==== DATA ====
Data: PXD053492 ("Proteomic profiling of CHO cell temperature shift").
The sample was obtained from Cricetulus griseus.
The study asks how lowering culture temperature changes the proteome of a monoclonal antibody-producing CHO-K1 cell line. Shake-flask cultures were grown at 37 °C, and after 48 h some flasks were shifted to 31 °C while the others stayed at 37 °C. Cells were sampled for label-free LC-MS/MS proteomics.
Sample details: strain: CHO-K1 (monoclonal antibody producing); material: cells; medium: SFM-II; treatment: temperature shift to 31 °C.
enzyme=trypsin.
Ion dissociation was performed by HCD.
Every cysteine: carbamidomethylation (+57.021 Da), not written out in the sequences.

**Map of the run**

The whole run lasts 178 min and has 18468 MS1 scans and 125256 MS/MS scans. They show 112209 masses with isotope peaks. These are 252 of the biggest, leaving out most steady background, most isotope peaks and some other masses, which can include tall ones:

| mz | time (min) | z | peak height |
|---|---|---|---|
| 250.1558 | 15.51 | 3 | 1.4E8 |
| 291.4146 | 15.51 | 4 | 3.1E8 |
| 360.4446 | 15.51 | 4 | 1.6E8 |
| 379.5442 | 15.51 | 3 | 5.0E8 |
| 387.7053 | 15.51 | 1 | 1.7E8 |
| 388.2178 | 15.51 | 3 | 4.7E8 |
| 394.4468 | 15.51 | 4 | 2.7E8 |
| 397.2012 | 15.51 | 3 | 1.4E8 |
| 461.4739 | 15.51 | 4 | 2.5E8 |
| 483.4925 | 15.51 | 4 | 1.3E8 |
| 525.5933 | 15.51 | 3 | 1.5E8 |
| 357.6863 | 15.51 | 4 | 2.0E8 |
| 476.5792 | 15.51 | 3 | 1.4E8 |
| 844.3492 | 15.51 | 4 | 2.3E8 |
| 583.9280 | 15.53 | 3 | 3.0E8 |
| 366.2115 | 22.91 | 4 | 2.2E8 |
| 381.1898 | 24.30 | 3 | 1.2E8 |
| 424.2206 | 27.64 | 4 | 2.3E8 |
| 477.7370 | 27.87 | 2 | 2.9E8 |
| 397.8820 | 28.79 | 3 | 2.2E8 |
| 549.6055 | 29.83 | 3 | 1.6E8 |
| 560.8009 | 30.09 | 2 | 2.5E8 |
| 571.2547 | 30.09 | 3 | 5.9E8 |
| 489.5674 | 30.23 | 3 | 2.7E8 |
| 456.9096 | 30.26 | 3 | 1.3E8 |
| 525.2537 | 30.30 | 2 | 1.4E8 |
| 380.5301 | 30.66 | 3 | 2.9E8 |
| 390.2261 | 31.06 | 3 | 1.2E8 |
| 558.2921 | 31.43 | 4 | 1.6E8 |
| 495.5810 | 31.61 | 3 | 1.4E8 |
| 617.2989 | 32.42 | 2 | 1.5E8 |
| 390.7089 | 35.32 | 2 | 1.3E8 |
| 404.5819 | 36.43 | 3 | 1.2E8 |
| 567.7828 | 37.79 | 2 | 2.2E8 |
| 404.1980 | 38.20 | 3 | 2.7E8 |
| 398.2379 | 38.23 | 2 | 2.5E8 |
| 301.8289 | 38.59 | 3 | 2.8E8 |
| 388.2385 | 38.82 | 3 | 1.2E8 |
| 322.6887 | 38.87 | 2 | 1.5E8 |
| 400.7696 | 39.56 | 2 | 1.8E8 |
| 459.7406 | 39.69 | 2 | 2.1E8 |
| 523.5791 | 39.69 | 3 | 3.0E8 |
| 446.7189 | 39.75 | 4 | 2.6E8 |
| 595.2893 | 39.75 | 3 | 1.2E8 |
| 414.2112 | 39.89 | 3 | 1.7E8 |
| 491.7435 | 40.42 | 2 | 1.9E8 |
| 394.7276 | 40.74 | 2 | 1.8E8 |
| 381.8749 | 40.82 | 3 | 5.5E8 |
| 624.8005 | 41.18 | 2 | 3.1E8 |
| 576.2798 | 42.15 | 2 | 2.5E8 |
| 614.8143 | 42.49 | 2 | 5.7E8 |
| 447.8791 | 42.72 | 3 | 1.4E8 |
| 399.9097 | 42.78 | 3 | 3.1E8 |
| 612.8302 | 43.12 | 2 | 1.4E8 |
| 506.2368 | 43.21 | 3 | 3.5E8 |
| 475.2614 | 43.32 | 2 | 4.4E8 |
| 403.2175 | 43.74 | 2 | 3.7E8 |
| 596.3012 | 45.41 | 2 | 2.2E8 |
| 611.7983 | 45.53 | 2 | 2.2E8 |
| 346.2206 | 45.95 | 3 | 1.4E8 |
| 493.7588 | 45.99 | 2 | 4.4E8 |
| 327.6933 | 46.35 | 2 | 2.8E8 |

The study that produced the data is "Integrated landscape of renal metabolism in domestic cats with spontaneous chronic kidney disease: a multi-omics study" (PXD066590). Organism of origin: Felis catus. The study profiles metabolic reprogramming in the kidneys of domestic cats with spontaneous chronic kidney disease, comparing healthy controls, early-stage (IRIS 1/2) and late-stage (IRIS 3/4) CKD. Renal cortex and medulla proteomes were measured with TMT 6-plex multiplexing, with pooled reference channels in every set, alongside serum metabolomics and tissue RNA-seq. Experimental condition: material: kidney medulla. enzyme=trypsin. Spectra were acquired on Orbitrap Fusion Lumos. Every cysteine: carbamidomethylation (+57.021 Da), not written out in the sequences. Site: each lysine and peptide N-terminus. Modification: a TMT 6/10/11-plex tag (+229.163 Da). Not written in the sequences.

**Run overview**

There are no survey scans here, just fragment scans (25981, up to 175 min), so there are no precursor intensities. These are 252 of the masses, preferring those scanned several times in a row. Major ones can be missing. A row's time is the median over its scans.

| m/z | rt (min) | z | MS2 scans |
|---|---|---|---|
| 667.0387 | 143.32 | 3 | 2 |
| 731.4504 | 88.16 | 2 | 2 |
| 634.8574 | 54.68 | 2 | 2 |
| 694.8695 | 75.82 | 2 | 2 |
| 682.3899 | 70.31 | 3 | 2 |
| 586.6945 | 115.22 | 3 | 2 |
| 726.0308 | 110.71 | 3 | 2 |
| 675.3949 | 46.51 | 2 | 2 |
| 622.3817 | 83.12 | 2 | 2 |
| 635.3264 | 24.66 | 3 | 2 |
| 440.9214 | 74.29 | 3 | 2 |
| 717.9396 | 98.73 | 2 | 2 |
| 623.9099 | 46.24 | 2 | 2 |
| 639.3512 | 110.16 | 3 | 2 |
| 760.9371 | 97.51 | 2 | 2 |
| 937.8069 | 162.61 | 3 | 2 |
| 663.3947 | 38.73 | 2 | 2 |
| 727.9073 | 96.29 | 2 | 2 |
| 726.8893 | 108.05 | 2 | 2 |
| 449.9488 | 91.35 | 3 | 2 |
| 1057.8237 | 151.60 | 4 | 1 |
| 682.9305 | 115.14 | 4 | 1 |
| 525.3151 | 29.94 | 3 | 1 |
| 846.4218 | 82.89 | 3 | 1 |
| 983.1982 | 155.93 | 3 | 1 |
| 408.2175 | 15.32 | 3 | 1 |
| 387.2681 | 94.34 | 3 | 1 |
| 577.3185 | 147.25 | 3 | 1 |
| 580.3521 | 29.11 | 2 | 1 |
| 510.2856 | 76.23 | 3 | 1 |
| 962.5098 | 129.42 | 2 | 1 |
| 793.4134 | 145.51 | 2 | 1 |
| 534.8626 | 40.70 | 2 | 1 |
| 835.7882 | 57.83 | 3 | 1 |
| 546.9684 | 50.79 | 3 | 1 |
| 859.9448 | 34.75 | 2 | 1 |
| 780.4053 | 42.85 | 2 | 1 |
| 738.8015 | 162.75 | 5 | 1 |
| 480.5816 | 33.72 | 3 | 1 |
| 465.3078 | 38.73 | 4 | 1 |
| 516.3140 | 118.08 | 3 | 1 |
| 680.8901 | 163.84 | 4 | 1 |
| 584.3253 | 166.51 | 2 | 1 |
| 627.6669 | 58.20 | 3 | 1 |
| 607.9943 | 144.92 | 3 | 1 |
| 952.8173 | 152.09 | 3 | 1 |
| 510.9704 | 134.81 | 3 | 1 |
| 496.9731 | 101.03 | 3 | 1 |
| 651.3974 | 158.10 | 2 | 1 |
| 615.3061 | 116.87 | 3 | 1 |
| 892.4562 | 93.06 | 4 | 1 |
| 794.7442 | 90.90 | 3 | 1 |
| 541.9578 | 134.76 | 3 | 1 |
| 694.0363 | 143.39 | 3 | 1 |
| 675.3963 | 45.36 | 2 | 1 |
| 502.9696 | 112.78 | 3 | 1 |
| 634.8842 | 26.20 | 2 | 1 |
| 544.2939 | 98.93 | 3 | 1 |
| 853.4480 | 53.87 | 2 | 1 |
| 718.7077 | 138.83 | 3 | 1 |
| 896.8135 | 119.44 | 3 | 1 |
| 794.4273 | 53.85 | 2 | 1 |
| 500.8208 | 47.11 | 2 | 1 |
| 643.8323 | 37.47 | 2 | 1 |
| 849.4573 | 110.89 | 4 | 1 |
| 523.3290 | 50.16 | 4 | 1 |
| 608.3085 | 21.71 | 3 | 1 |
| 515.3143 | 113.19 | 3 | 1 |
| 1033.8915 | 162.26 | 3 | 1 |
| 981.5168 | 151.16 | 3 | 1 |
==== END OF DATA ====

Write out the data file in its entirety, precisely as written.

Data: PXD053492 ("Proteomic profiling of CHO cell temperature shift").
The sample was obtained from Cricetulus griseus.
The study asks how lowering culture temperature changes the proteome of a monoclonal antibody-producing CHO-K1 cell line. Shake-flask cultures were grown at 37 °C, and after 48 h some flasks were shifted to 31 °C while the others stayed at 37 °C. Cells were sampled for label-free LC-MS/MS proteomics.
Sample details: strain: CHO-K1 (monoclonal antibody producing); material: cells; medium: SFM-II; treatment: temperature shift to 31 °C.
enzyme=trypsin.
Ion dissociation was performed by HCD.
Every cysteine: carbamidomethylation (+57.021 Da), not written out in the sequences.

**Map of the run**

The whole run lasts 178 min and has 18468 MS1 scans and 125256 MS/MS scans. They show 112209 masses with isotope peaks. These are 252 of the biggest, leaving out most steady background, most isotope peaks and some other masses, which can include tall ones:

| mz | time (min) | z | peak height |
|---|---|---|---|
| 250.1558 | 15.51 | 3 | 1.4E8 |
| 291.4146 | 15.51 | 4 | 3.1E8 |
| 360.4446 | 15.51 | 4 | 1.6E8 |
| 379.5442 | 15.51 | 3 | 5.0E8 |
| 387.7053 | 15.51 | 1 | 1.7E8 |
| 388.2178 | 15.51 | 3 | 4.7E8 |
| 394.4468 | 15.51 | 4 | 2.7E8 |
| 397.2012 | 15.51 | 3 | 1.4E8 |
| 461.4739 | 15.51 | 4 | 2.5E8 |
| 483.4925 | 15.51 | 4 | 1.3E8 |
| 525.5933 | 15.51 | 3 | 1.5E8 |
| 357.6863 | 15.51 | 4 | 2.0E8 |
| 476.5792 | 15.51 | 3 | 1.4E8 |
| 844.3492 | 15.51 | 4 | 2.3E8 |
| 583.9280 | 15.53 | 3 | 3.0E8 |
| 366.2115 | 22.91 | 4 | 2.2E8 |
| 381.1898 | 24.30 | 3 | 1.2E8 |
| 424.2206 | 27.64 | 4 | 2.3E8 |
| 477.7370 | 27.87 | 2 | 2.9E8 |
| 397.8820 | 28.79 | 3 | 2.2E8 |
| 549.6055 | 29.83 | 3 | 1.6E8 |
| 560.8009 | 30.09 | 2 | 2.5E8 |
| 571.2547 | 30.09 | 3 | 5.9E8 |
| 489.5674 | 30.23 | 3 | 2.7E8 |
| 456.9096 | 30.26 | 3 | 1.3E8 |
| 525.2537 | 30.30 | 2 | 1.4E8 |
| 380.5301 | 30.66 | 3 | 2.9E8 |
| 390.2261 | 31.06 | 3 | 1.2E8 |
| 558.2921 | 31.43 | 4 | 1.6E8 |
| 495.5810 | 31.61 | 3 | 1.4E8 |
| 617.2989 | 32.42 | 2 | 1.5E8 |
| 390.7089 | 35.32 | 2 | 1.3E8 |
| 404.5819 | 36.43 | 3 | 1.2E8 |
| 567.7828 | 37.79 | 2 | 2.2E8 |
| 404.1980 | 38.20 | 3 | 2.7E8 |
| 398.2379 | 38.23 | 2 | 2.5E8 |
| 301.8289 | 38.59 | 3 | 2.8E8 |
| 388.2385 | 38.82 | 3 | 1.2E8 |
| 322.6887 | 38.87 | 2 | 1.5E8 |
| 400.7696 | 39.56 | 2 | 1.8E8 |
| 459.7406 | 39.69 | 2 | 2.1E8 |
| 523.5791 | 39.69 | 3 | 3.0E8 |
| 446.7189 | 39.75 | 4 | 2.6E8 |
| 595.2893 | 39.75 | 3 | 1.2E8 |
| 414.2112 | 39.89 | 3 | 1.7E8 |
| 491.7435 | 40.42 | 2 | 1.9E8 |
| 394.7276 | 40.74 | 2 | 1.8E8 |
| 381.8749 | 40.82 | 3 | 5.5E8 |
| 624.8005 | 41.18 | 2 | 3.1E8 |
| 576.2798 | 42.15 | 2 | 2.5E8 |
| 614.8143 | 42.49 | 2 | 5.7E8 |
| 447.8791 | 42.72 | 3 | 1.4E8 |
| 399.9097 | 42.78 | 3 | 3.1E8 |
| 612.8302 | 43.12 | 2 | 1.4E8 |
| 506.2368 | 43.21 | 3 | 3.5E8 |
| 475.2614 | 43.32 | 2 | 4.4E8 |
| 403.2175 | 43.74 | 2 | 3.7E8 |
| 596.3012 | 45.41 | 2 | 2.2E8 |
| 611.7983 | 45.53 | 2 | 2.2E8 |
| 346.2206 | 45.95 | 3 | 1.4E8 |
| 493.7588 | 45.99 | 2 | 4.4E8 |
| 327.6933 | 46.35 | 2 | 2.8E8 |

The study that produced the data is "Integrated landscape of renal metabolism in domestic cats with spontaneous chronic kidney disease: a multi-omics study" (PXD066590). Organism of origin: Felis catus. The study profiles metabolic reprogramming in the kidneys of domestic cats with spontaneous chronic kidney disease, comparing healthy controls, early-stage (IRIS 1/2) and late-stage (IRIS 3/4) CKD. Renal cortex and medulla proteomes were measured with TMT 6-plex multiplexing, with pooled reference channels in every set, alongside serum metabolomics and tissue RNA-seq. Experimental condition: material: kidney medulla. enzyme=trypsin. Spectra were acquired on Orbitrap Fusion Lumos. Every cysteine: carbamidomethylation (+57.021 Da), not written out in the sequences. Site: each lysine and peptide N-terminus. Modification: a TMT 6/10/11-plex tag (+229.163 Da). Not written in the sequences.

**Run overview**

There are no survey scans here, just fragment scans (25981, up to 175 min), so there are no precursor intensities. These are 252 of the masses, preferring those scanned several times in a row. Major ones can be missing. A row's time is the median over its scans.

| m/z | rt (min) | z | MS2 scans |
|---|---|---|---|
| 667.0387 | 143.32 | 3 | 2 |
| 731.4504 | 88.16 | 2 | 2 |
| 634.8574 | 54.68 | 2 | 2 |
| 694.8695 | 75.82 | 2 | 2 |
| 682.3899 | 70.31 | 3 | 2 |
| 586.6945 | 115.22 | 3 | 2 |
| 726.0308 | 110.71 | 3 | 2 |
| 675.3949 | 46.51 | 2 | 2 |
| 622.3817 | 83.12 | 2 | 2 |
| 635.3264 | 24.66 | 3 | 2 |
| 440.9214 | 74.29 | 3 | 2 |
| 717.9396 | 98.73 | 2 | 2 |
| 623.9099 | 46.24 | 2 | 2 |
| 639.3512 | 110.16 | 3 | 2 |
| 760.9371 | 97.51 | 2 | 2 |
| 937.8069 | 162.61 | 3 | 2 |
| 663.3947 | 38.73 | 2 | 2 |
| 727.9073 | 96.29 | 2 | 2 |
| 726.8893 | 108.05 | 2 | 2 |
| 449.9488 | 91.35 | 3 | 2 |
| 1057.8237 | 151.60 | 4 | 1 |
| 682.9305 | 115.14 | 4 | 1 |
| 525.3151 | 29.94 | 3 | 1 |
| 846.4218 | 82.89 | 3 | 1 |
| 983.1982 | 155.93 | 3 | 1 |
| 408.2175 | 15.32 | 3 | 1 |
| 387.2681 | 94.34 | 3 | 1 |
| 577.3185 | 147.25 | 3 | 1 |
| 580.3521 | 29.11 | 2 | 1 |
| 510.2856 | 76.23 | 3 | 1 |
| 962.5098 | 129.42 | 2 | 1 |
| 793.4134 | 145.51 | 2 | 1 |
| 534.8626 | 40.70 | 2 | 1 |
| 835.7882 | 57.83 | 3 | 1 |
| 546.9684 | 50.79 | 3 | 1 |
| 859.9448 | 34.75 | 2 | 1 |
| 780.4053 | 42.85 | 2 | 1 |
| 738.8015 | 162.75 | 5 | 1 |
| 480.5816 | 33.72 | 3 | 1 |
| 465.3078 | 38.73 | 4 | 1 |
| 516.3140 | 118.08 | 3 | 1 |
| 680.8901 | 163.84 | 4 | 1 |
| 584.3253 | 166.51 | 2 | 1 |
| 627.6669 | 58.20 | 3 | 1 |
| 607.9943 | 144.92 | 3 | 1 |
| 952.8173 | 152.09 | 3 | 1 |
| 510.9704 | 134.81 | 3 | 1 |
| 496.9731 | 101.03 | 3 | 1 |
| 651.3974 | 158.10 | 2 | 1 |
| 615.3061 | 116.87 | 3 | 1 |
| 892.4562 | 93.06 | 4 | 1 |
| 794.7442 | 90.90 | 3 | 1 |
| 541.9578 | 134.76 | 3 | 1 |
| 694.0363 | 143.39 | 3 | 1 |
| 675.3963 | 45.36 | 2 | 1 |
| 502.9696 | 112.78 | 3 | 1 |
| 634.8842 | 26.20 | 2 | 1 |
| 544.2939 | 98.93 | 3 | 1 |
| 853.4480 | 53.87 | 2 | 1 |
| 718.7077 | 138.83 | 3 | 1 |
| 896.8135 | 119.44 | 3 | 1 |
| 794.4273 | 53.85 | 2 | 1 |
| 500.8208 | 47.11 | 2 | 1 |
| 643.8323 | 37.47 | 2 | 1 |
| 849.4573 | 110.89 | 4 | 1 |
| 523.3290 | 50.16 | 4 | 1 |
| 608.3085 | 21.71 | 3 | 1 |
| 515.3143 | 113.19 | 3 | 1 |
| 1033.8915 | 162.26 | 3 | 1 |
| 981.5168 | 151.16 | 3 | 1 |